In 1935, Austrian Physicist Erwin Schrödinger wanted to demonstrate what he thought was the absurdity of the Copenhagen interpretation of quantum mechanics. He meant to establish that matter could not be in two separate states at the same time, a sort of superposition. So he set up a thought experiment.
He imagined placing a cat inside a steel box which could be closed tightly so that nobody could see inside. Also inside the box he placed a small container with a tiny amount of radioactive material with a few atoms. Over the period of an hour, there would be a fifty-fifty chance that one of them might decay and give out a particle. He also included a Geiger counter which he connected to a hammer. If the Geiger counter detected any decay, it would release the hammer, which would break a small bottle of cyanide, which would poison the cat.
Then for the period of one hour, he sealed the box. In that time, we would have no way of knowing if there was any decay, if hammer had been released, and whether or not the cat was dead or alive. The cat was in a superposition state, alive and dead at the exact same time. And only when we opened the door and looked inside, would we know its fate.
At the quantum level though, this is exactly how matter behaves. Our everyday understanding of matter in regard to large-scale objects just doesn't apply with quantum matter. One straightforward example is the electron, which has a spin. It can spin either clockwise, or counterclockwise. Sometimes, an electron hasn't made up its mind yet, and so it's in a superpositioned state where it will spin in either direction. It's only when an experimenter measures the properties of that electron that it will collapse into one state or the other.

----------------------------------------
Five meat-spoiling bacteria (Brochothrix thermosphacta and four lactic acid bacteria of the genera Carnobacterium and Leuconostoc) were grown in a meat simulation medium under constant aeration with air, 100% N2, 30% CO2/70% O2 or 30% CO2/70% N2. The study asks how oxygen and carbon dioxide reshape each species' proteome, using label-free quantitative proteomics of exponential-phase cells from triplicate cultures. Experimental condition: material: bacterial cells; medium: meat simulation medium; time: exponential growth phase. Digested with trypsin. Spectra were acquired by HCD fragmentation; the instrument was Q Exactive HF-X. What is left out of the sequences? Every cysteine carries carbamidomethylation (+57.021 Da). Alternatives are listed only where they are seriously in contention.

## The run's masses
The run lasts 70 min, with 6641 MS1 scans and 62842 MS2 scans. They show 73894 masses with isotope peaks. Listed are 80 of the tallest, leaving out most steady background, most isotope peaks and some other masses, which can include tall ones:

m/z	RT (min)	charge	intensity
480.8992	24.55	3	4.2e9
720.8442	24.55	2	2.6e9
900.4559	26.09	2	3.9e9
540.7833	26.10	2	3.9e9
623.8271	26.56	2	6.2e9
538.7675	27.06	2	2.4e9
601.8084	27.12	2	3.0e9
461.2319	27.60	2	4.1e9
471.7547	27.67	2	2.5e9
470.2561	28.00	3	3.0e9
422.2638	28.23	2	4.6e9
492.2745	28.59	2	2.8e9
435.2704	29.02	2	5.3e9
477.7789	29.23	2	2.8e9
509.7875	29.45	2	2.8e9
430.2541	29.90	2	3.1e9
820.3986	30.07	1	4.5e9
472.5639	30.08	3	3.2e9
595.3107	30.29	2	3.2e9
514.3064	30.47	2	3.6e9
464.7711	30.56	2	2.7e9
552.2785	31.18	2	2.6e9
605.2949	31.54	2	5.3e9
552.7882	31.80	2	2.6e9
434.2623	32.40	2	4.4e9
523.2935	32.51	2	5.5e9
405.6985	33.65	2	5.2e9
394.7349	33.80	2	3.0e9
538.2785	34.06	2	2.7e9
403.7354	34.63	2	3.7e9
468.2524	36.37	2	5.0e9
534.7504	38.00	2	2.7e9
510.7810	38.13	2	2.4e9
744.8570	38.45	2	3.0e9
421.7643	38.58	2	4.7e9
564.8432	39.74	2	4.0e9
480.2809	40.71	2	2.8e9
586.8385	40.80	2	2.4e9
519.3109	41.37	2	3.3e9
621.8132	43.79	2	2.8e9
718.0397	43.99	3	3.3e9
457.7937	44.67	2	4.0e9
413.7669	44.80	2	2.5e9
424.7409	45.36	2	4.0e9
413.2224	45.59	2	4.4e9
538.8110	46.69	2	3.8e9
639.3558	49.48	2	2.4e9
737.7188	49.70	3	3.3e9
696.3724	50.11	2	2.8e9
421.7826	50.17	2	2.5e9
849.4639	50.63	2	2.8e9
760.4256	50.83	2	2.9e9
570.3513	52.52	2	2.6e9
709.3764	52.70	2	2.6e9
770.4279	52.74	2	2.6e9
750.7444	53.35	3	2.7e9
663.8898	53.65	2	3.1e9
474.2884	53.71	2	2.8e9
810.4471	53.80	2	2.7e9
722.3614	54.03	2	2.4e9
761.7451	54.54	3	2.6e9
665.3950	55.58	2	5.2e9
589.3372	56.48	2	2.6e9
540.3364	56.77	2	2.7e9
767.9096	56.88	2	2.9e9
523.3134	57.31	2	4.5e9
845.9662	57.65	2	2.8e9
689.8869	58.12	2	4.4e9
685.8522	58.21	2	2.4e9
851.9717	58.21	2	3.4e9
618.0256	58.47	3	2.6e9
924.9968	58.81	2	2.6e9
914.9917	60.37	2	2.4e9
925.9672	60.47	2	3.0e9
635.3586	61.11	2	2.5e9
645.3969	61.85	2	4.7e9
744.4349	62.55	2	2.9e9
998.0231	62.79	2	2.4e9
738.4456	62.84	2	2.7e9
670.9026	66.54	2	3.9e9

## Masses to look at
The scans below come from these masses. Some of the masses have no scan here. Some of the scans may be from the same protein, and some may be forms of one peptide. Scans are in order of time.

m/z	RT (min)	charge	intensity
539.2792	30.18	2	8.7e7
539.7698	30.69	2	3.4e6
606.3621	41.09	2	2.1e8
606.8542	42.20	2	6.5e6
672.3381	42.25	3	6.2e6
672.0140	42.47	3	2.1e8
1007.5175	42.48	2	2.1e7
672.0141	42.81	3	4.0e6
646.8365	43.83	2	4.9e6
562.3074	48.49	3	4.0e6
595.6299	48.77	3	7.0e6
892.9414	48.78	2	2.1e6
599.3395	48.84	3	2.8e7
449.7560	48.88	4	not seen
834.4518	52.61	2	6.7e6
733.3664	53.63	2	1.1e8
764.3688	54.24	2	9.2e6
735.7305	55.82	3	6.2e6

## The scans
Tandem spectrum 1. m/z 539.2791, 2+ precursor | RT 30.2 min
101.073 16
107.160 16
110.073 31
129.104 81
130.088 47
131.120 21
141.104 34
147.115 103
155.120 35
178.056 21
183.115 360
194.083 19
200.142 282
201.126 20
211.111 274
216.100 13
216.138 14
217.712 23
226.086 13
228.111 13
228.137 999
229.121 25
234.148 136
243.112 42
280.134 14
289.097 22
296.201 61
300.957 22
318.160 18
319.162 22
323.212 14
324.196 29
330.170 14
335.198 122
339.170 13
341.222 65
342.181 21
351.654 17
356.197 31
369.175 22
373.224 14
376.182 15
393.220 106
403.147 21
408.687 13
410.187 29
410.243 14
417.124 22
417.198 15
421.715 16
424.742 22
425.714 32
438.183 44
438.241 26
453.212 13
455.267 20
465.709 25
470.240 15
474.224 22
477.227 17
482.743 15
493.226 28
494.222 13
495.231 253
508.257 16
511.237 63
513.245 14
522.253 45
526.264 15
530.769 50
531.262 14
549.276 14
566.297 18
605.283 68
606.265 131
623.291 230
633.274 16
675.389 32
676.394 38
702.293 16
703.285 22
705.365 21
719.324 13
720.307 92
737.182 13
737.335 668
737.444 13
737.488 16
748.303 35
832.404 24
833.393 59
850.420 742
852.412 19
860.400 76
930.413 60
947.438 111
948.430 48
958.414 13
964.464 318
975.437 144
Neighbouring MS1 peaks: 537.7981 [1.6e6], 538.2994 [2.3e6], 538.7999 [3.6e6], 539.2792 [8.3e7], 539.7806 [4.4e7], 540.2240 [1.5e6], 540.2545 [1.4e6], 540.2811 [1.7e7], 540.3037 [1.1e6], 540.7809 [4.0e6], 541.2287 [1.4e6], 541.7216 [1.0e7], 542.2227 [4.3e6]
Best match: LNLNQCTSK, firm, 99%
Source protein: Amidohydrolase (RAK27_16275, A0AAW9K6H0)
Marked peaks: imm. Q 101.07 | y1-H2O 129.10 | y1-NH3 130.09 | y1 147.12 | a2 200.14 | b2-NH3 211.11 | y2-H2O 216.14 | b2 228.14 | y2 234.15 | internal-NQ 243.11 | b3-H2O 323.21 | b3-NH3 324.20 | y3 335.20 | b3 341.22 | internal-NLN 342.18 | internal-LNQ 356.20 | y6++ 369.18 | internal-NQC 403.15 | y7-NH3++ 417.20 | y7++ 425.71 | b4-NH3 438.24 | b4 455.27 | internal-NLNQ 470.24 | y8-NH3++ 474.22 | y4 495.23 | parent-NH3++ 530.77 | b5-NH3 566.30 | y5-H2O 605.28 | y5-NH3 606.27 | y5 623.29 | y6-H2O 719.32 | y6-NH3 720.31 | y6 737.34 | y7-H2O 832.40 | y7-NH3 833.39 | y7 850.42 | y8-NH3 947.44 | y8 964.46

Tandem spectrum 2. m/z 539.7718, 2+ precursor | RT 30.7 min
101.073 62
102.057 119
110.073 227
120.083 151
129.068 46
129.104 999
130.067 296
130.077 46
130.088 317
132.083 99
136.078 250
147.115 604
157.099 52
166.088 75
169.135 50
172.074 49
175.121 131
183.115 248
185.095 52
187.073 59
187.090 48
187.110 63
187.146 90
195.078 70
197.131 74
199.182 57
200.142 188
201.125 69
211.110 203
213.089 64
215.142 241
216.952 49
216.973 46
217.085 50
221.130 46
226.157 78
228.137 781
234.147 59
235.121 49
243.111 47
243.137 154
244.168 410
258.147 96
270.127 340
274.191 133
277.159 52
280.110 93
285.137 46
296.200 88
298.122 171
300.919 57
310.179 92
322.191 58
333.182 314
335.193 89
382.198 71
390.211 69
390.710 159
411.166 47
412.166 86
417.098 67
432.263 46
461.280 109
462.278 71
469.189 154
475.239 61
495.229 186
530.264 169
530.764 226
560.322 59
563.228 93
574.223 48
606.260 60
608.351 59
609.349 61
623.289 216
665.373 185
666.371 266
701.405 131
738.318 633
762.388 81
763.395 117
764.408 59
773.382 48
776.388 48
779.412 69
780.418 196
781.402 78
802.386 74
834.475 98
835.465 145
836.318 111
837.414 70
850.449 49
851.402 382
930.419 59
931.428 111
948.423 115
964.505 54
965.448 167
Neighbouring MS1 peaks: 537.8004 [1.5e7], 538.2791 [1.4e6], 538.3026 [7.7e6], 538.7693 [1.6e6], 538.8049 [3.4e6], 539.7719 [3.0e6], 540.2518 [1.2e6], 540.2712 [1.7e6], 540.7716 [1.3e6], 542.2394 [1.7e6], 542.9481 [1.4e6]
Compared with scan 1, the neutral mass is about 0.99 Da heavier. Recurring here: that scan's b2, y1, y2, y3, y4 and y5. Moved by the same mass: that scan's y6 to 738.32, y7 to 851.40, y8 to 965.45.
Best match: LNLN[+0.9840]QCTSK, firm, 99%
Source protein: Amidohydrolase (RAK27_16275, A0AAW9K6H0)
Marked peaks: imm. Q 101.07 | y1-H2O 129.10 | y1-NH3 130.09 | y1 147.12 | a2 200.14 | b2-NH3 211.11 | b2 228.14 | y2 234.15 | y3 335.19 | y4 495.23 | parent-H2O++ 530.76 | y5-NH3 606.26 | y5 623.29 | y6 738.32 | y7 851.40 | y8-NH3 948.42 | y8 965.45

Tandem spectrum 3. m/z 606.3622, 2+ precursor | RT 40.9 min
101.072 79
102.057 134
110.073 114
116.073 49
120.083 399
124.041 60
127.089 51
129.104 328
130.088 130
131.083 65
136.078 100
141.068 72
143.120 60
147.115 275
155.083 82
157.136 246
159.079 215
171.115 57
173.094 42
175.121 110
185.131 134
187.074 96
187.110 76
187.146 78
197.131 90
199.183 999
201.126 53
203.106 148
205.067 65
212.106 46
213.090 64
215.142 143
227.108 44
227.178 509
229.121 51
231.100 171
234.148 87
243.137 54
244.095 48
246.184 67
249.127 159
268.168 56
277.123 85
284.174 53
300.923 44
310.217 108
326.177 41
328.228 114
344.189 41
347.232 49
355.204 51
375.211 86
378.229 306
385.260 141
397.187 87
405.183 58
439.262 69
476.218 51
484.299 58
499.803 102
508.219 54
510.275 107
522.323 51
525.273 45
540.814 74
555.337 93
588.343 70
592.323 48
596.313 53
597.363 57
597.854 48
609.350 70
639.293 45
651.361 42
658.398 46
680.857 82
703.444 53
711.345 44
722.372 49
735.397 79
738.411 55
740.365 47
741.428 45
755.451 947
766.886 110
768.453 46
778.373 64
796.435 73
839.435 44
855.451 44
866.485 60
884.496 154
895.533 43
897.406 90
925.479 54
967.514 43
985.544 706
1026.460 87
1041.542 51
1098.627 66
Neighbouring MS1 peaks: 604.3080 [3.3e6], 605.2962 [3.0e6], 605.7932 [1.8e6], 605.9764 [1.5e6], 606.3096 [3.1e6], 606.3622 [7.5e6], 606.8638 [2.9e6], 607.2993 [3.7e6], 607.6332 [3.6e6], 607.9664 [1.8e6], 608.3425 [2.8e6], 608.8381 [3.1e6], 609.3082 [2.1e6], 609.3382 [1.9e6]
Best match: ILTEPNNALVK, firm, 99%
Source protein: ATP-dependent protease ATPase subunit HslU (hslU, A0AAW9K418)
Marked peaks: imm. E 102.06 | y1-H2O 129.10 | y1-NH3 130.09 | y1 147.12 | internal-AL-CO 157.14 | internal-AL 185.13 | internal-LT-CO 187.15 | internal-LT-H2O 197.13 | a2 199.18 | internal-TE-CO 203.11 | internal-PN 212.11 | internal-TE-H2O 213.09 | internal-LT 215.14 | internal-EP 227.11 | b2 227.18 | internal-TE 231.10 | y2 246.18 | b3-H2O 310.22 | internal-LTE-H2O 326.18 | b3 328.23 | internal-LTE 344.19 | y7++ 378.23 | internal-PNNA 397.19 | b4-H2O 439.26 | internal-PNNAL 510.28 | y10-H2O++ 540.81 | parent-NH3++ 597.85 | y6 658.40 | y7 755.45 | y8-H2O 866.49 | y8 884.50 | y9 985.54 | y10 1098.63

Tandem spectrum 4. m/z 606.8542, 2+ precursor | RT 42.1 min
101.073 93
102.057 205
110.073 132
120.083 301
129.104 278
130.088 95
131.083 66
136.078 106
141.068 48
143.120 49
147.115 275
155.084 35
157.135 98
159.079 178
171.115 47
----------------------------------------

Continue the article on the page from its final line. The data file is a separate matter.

So in essence, Schrödinger unveiled a paradox. In a macroscopic system there's no such thing as a partially alive cat. In quantum physics, however, the cat could exist in various states, from completely alive to completely dead, and all stages in-between. However, only one could be observed as 'true' once we opened the box.
Currently, a fierce battle is raging regarding our universe, its design, and a possible designer. While it's increasingly clear that the Universe has pretty much designed itself, there is still the question as to whether or not there's some sort intelligence behind the design: tweaking it, maybe helping it along.
In science, when an idea is put forward, there's a process that then takes place. An observation is made (formal or informal). A hypothesis is proposed. Experiments are designed to test the hypothesis. Depending on the outcomes, revisions are made. Once the experimenter has reached a conclusion, their findings are sent for peer review.
This is a real challenge when it comes to god. At present we have a hypothesis, but all of our evidence anecdotal. God cannot be evaluated. We have yet to figure out how to test it. Attempts have been made, including STEP (Study of the Therapeutic Effect of Intercessory Prayer) but these don't necessarily reflect “god.” So we can neither verify nor falsify it.
That may change. We may, someday, develop the technology and the comprehension to do this, but right now we can't. Einstein, when writing his equations to describe gravity in the universe included a “fudge factor” to put his universe in equilibrium. However, it was proven that the Universe was expanding at a rapid rate, and his “fudge factor” was wrong. He called it his biggest blunder. Only now, we're not so sure. He may have been right after all.
So ultimately, it might be said that god is Schrodinger's Cat. It exists, and does not exist at the exact same time. And until we're able to “open this box,” we simply have to assume that god is in some superpositioned state of both existence and nonexistence at the same time.
Disclaimer: No cats, and no gods were harmed in any way during this thought experiment.